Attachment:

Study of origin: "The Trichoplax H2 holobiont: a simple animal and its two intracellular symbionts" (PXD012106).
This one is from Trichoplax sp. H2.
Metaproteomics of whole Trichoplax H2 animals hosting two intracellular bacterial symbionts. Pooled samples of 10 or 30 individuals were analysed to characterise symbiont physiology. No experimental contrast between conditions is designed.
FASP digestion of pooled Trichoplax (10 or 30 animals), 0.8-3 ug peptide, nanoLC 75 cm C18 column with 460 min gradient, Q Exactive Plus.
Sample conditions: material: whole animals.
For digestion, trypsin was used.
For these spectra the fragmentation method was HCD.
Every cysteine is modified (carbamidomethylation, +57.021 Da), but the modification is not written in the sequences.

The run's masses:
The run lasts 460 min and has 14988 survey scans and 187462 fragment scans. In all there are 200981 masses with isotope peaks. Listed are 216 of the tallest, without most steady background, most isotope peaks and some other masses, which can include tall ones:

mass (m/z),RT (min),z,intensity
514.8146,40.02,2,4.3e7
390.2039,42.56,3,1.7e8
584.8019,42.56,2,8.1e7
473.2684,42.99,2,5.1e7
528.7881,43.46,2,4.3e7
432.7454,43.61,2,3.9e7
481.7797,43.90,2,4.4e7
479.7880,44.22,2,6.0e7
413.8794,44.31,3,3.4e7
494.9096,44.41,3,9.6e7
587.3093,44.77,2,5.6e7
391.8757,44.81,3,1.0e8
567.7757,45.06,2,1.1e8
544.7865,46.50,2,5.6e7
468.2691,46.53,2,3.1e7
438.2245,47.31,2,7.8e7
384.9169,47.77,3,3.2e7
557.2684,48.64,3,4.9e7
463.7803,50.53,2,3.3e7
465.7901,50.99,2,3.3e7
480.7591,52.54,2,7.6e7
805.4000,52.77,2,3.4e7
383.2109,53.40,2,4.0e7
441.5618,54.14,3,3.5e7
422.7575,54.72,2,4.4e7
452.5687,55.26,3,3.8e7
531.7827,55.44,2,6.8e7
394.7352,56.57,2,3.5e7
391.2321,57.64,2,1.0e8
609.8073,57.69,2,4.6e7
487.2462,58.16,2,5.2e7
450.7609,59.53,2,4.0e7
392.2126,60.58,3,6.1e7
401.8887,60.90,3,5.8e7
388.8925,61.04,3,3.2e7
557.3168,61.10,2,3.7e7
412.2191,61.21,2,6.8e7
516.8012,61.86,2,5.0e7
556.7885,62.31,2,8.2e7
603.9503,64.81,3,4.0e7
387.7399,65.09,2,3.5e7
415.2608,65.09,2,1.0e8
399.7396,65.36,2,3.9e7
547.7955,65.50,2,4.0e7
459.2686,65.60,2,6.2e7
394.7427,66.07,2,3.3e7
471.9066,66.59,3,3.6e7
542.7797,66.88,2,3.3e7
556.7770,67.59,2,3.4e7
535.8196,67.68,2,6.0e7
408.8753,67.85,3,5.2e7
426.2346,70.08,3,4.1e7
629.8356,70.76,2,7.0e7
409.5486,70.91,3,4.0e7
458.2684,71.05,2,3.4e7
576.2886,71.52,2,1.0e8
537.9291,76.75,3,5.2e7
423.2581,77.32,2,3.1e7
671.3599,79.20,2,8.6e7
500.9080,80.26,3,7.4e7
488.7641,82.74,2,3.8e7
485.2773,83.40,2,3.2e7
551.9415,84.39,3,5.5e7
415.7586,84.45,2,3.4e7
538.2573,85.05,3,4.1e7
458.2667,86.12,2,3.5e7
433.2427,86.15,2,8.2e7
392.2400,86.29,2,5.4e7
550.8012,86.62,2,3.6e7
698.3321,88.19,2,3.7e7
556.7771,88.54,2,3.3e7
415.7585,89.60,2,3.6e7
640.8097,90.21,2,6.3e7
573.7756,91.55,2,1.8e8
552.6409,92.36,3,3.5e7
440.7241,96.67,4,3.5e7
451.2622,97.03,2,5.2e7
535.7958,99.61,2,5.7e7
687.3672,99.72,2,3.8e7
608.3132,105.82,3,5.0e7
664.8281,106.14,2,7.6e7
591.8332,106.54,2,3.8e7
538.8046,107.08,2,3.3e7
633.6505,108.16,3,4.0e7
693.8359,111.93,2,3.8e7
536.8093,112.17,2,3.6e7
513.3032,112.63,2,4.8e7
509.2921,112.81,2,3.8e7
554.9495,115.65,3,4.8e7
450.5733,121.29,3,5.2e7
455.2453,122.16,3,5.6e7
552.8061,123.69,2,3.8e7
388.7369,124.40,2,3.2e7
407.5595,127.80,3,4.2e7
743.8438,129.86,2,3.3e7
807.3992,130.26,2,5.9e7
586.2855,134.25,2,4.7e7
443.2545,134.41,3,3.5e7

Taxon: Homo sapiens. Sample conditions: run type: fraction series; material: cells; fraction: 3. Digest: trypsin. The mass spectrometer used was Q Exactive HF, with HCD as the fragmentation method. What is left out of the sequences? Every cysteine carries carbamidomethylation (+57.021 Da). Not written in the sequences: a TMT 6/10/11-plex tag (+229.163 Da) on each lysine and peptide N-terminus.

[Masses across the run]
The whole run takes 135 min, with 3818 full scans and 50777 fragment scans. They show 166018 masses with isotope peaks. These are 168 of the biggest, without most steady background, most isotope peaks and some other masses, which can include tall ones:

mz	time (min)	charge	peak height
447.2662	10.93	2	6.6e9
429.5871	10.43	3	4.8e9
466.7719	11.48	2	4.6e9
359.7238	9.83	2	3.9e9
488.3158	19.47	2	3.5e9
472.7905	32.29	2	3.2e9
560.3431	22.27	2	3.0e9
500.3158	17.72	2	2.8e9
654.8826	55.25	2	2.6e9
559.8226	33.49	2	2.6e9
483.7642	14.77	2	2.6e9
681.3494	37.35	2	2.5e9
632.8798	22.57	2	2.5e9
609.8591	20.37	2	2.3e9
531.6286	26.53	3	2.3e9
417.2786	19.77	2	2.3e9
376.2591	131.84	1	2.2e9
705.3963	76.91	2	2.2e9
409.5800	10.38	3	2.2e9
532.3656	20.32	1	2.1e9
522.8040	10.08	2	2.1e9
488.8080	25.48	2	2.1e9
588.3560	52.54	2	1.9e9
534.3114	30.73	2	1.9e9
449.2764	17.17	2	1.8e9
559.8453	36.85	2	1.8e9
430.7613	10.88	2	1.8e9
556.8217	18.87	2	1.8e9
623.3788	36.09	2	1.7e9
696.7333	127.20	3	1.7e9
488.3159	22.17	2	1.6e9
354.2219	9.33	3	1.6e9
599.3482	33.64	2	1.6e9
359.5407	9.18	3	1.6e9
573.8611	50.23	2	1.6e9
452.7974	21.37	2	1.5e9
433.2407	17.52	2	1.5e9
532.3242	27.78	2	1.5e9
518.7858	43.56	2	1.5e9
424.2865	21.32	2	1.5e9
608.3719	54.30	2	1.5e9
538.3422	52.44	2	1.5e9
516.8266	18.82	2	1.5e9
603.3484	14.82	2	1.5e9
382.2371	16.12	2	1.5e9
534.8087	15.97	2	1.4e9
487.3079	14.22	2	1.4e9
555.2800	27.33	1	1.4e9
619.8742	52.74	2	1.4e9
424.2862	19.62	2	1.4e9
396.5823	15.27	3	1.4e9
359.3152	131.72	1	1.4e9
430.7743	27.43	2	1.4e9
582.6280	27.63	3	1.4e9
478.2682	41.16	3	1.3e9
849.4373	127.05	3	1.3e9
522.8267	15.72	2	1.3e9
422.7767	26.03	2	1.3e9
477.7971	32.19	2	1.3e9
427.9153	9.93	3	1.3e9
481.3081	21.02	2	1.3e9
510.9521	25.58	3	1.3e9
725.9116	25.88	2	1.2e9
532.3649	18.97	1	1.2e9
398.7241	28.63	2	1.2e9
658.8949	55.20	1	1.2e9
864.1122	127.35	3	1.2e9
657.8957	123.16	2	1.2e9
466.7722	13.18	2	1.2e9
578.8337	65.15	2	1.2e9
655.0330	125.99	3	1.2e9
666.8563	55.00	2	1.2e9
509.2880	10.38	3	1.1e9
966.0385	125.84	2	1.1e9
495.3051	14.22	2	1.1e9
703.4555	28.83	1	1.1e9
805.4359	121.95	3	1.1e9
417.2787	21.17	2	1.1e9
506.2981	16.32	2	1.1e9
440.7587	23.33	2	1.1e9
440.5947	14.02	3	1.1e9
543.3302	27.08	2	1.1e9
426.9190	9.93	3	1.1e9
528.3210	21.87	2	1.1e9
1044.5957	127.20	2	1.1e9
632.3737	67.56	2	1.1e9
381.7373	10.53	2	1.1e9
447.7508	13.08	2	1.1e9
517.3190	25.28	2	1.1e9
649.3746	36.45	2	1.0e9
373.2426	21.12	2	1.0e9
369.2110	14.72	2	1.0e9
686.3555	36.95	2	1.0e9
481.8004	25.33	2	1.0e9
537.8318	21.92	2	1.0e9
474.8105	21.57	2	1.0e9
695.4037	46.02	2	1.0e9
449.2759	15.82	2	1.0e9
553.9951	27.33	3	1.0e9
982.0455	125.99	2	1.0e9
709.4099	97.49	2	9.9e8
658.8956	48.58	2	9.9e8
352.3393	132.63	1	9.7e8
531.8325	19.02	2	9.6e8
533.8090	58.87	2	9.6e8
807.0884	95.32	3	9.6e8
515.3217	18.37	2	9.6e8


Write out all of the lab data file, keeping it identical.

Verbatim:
Study of origin: "The Trichoplax H2 holobiont: a simple animal and its two intracellular symbionts" (PXD012106).
This one is from Trichoplax sp. H2.
Metaproteomics of whole Trichoplax H2 animals hosting two intracellular bacterial symbionts. Pooled samples of 10 or 30 individuals were analysed to characterise symbiont physiology. No experimental contrast between conditions is designed.
FASP digestion of pooled Trichoplax (10 or 30 animals), 0.8-3 ug peptide, nanoLC 75 cm C18 column with 460 min gradient, Q Exactive Plus.
Sample conditions: material: whole animals.
For digestion, trypsin was used.
For these spectra the fragmentation method was HCD.
Every cysteine is modified (carbamidomethylation, +57.021 Da), but the modification is not written in the sequences.

The run's masses:
The run lasts 460 min and has 14988 survey scans and 187462 fragment scans. In all there are 200981 masses with isotope peaks. Listed are 216 of the tallest, without most steady background, most isotope peaks and some other masses, which can include tall ones:

mass (m/z),RT (min),z,intensity
514.8146,40.02,2,4.3e7
390.2039,42.56,3,1.7e8
584.8019,42.56,2,8.1e7
473.2684,42.99,2,5.1e7
528.7881,43.46,2,4.3e7
432.7454,43.61,2,3.9e7
481.7797,43.90,2,4.4e7
479.7880,44.22,2,6.0e7
413.8794,44.31,3,3.4e7
494.9096,44.41,3,9.6e7
587.3093,44.77,2,5.6e7
391.8757,44.81,3,1.0e8
567.7757,45.06,2,1.1e8
544.7865,46.50,2,5.6e7
468.2691,46.53,2,3.1e7
438.2245,47.31,2,7.8e7
384.9169,47.77,3,3.2e7
557.2684,48.64,3,4.9e7
463.7803,50.53,2,3.3e7
465.7901,50.99,2,3.3e7
480.7591,52.54,2,7.6e7
805.4000,52.77,2,3.4e7
383.2109,53.40,2,4.0e7
441.5618,54.14,3,3.5e7
422.7575,54.72,2,4.4e7
452.5687,55.26,3,3.8e7
531.7827,55.44,2,6.8e7
394.7352,56.57,2,3.5e7
391.2321,57.64,2,1.0e8
609.8073,57.69,2,4.6e7
487.2462,58.16,2,5.2e7
450.7609,59.53,2,4.0e7
392.2126,60.58,3,6.1e7
401.8887,60.90,3,5.8e7
388.8925,61.04,3,3.2e7
557.3168,61.10,2,3.7e7
412.2191,61.21,2,6.8e7
516.8012,61.86,2,5.0e7
556.7885,62.31,2,8.2e7
603.9503,64.81,3,4.0e7
387.7399,65.09,2,3.5e7
415.2608,65.09,2,1.0e8
399.7396,65.36,2,3.9e7
547.7955,65.50,2,4.0e7
459.2686,65.60,2,6.2e7
394.7427,66.07,2,3.3e7
471.9066,66.59,3,3.6e7
542.7797,66.88,2,3.3e7
556.7770,67.59,2,3.4e7
535.8196,67.68,2,6.0e7
408.8753,67.85,3,5.2e7
426.2346,70.08,3,4.1e7
629.8356,70.76,2,7.0e7
409.5486,70.91,3,4.0e7
458.2684,71.05,2,3.4e7
576.2886,71.52,2,1.0e8
537.9291,76.75,3,5.2e7
423.2581,77.32,2,3.1e7
671.3599,79.20,2,8.6e7
500.9080,80.26,3,7.4e7
488.7641,82.74,2,3.8e7
485.2773,83.40,2,3.2e7
551.9415,84.39,3,5.5e7
415.7586,84.45,2,3.4e7
538.2573,85.05,3,4.1e7
458.2667,86.12,2,3.5e7
433.2427,86.15,2,8.2e7
392.2400,86.29,2,5.4e7
550.8012,86.62,2,3.6e7
698.3321,88.19,2,3.7e7
556.7771,88.54,2,3.3e7
415.7585,89.60,2,3.6e7
640.8097,90.21,2,6.3e7
573.7756,91.55,2,1.8e8
552.6409,92.36,3,3.5e7
440.7241,96.67,4,3.5e7
451.2622,97.03,2,5.2e7
535.7958,99.61,2,5.7e7
687.3672,99.72,2,3.8e7
608.3132,105.82,3,5.0e7
664.8281,106.14,2,7.6e7
591.8332,106.54,2,3.8e7
538.8046,107.08,2,3.3e7
633.6505,108.16,3,4.0e7
693.8359,111.93,2,3.8e7
536.8093,112.17,2,3.6e7
513.3032,112.63,2,4.8e7
509.2921,112.81,2,3.8e7
554.9495,115.65,3,4.8e7
450.5733,121.29,3,5.2e7
455.2453,122.16,3,5.6e7
552.8061,123.69,2,3.8e7
388.7369,124.40,2,3.2e7
407.5595,127.80,3,4.2e7
743.8438,129.86,2,3.3e7
807.3992,130.26,2,5.9e7
586.2855,134.25,2,4.7e7
443.2545,134.41,3,3.5e7

Taxon: Homo sapiens. Sample conditions: run type: fraction series; material: cells; fraction: 3. Digest: trypsin. The mass spectrometer used was Q Exactive HF, with HCD as the fragmentation method. What is left out of the sequences? Every cysteine carries carbamidomethylation (+57.021 Da). Not written in the sequences: a TMT 6/10/11-plex tag (+229.163 Da) on each lysine and peptide N-terminus.

[Masses across the run]
The whole run takes 135 min, with 3818 full scans and 50777 fragment scans. They show 166018 masses with isotope peaks. These are 168 of the biggest, without most steady background, most isotope peaks and some other masses, which can include tall ones:

mz	time (min)	charge	peak height
447.2662	10.93	2	6.6e9
429.5871	10.43	3	4.8e9
466.7719	11.48	2	4.6e9
359.7238	9.83	2	3.9e9
488.3158	19.47	2	3.5e9
472.7905	32.29	2	3.2e9
560.3431	22.27	2	3.0e9
500.3158	17.72	2	2.8e9
654.8826	55.25	2	2.6e9
559.8226	33.49	2	2.6e9
483.7642	14.77	2	2.6e9
681.3494	37.35	2	2.5e9
632.8798	22.57	2	2.5e9
609.8591	20.37	2	2.3e9
531.6286	26.53	3	2.3e9
417.2786	19.77	2	2.3e9
376.2591	131.84	1	2.2e9
705.3963	76.91	2	2.2e9
409.5800	10.38	3	2.2e9
532.3656	20.32	1	2.1e9
522.8040	10.08	2	2.1e9
488.8080	25.48	2	2.1e9
588.3560	52.54	2	1.9e9
534.3114	30.73	2	1.9e9
449.2764	17.17	2	1.8e9
559.8453	36.85	2	1.8e9
430.7613	10.88	2	1.8e9
556.8217	18.87	2	1.8e9
623.3788	36.09	2	1.7e9
696.7333	127.20	3	1.7e9
488.3159	22.17	2	1.6e9
354.2219	9.33	3	1.6e9
599.3482	33.64	2	1.6e9
359.5407	9.18	3	1.6e9
573.8611	50.23	2	1.6e9
452.7974	21.37	2	1.5e9
433.2407	17.52	2	1.5e9
532.3242	27.78	2	1.5e9
518.7858	43.56	2	1.5e9
424.2865	21.32	2	1.5e9
608.3719	54.30	2	1.5e9
538.3422	52.44	2	1.5e9
516.8266	18.82	2	1.5e9
603.3484	14.82	2	1.5e9
382.2371	16.12	2	1.5e9
534.8087	15.97	2	1.4e9
487.3079	14.22	2	1.4e9
555.2800	27.33	1	1.4e9
619.8742	52.74	2	1.4e9
424.2862	19.62	2	1.4e9
396.5823	15.27	3	1.4e9
359.3152	131.72	1	1.4e9
430.7743	27.43	2	1.4e9
582.6280	27.63	3	1.4e9
478.2682	41.16	3	1.3e9
849.4373	127.05	3	1.3e9
522.8267	15.72	2	1.3e9
422.7767	26.03	2	1.3e9
477.7971	32.19	2	1.3e9
427.9153	9.93	3	1.3e9
481.3081	21.02	2	1.3e9
510.9521	25.58	3	1.3e9
725.9116	25.88	2	1.2e9
532.3649	18.97	1	1.2e9
398.7241	28.63	2	1.2e9
658.8949	55.20	1	1.2e9
864.1122	127.35	3	1.2e9
657.8957	123.16	2	1.2e9
466.7722	13.18	2	1.2e9
578.8337	65.15	2	1.2e9
655.0330	125.99	3	1.2e9
666.8563	55.00	2	1.2e9
509.2880	10.38	3	1.1e9
966.0385	125.84	2	1.1e9
495.3051	14.22	2	1.1e9
703.4555	28.83	1	1.1e9
805.4359	121.95	3	1.1e9
417.2787	21.17	2	1.1e9
506.2981	16.32	2	1.1e9
440.7587	23.33	2	1.1e9
440.5947	14.02	3	1.1e9
543.3302	27.08	2	1.1e9
426.9190	9.93	3	1.1e9
528.3210	21.87	2	1.1e9
1044.5957	127.20	2	1.1e9
632.3737	67.56	2	1.1e9
381.7373	10.53	2	1.1e9
447.7508	13.08	2	1.1e9
517.3190	25.28	2	1.1e9
649.3746	36.45	2	1.0e9
373.2426	21.12	2	1.0e9
369.2110	14.72	2	1.0e9
686.3555	36.95	2	1.0e9
481.8004	25.33	2	1.0e9
537.8318	21.92	2	1.0e9
474.8105	21.57	2	1.0e9
695.4037	46.02	2	1.0e9
449.2759	15.82	2	1.0e9
553.9951	27.33	3	1.0e9
982.0455	125.99	2	1.0e9
709.4099	97.49	2	9.9e8
658.8956	48.58	2	9.9e8
352.3393	132.63	1	9.7e8
531.8325	19.02	2	9.6e8
533.8090	58.87	2	9.6e8
807.0884	95.32	3	9.6e8
515.3217	18.37	2	9.6e8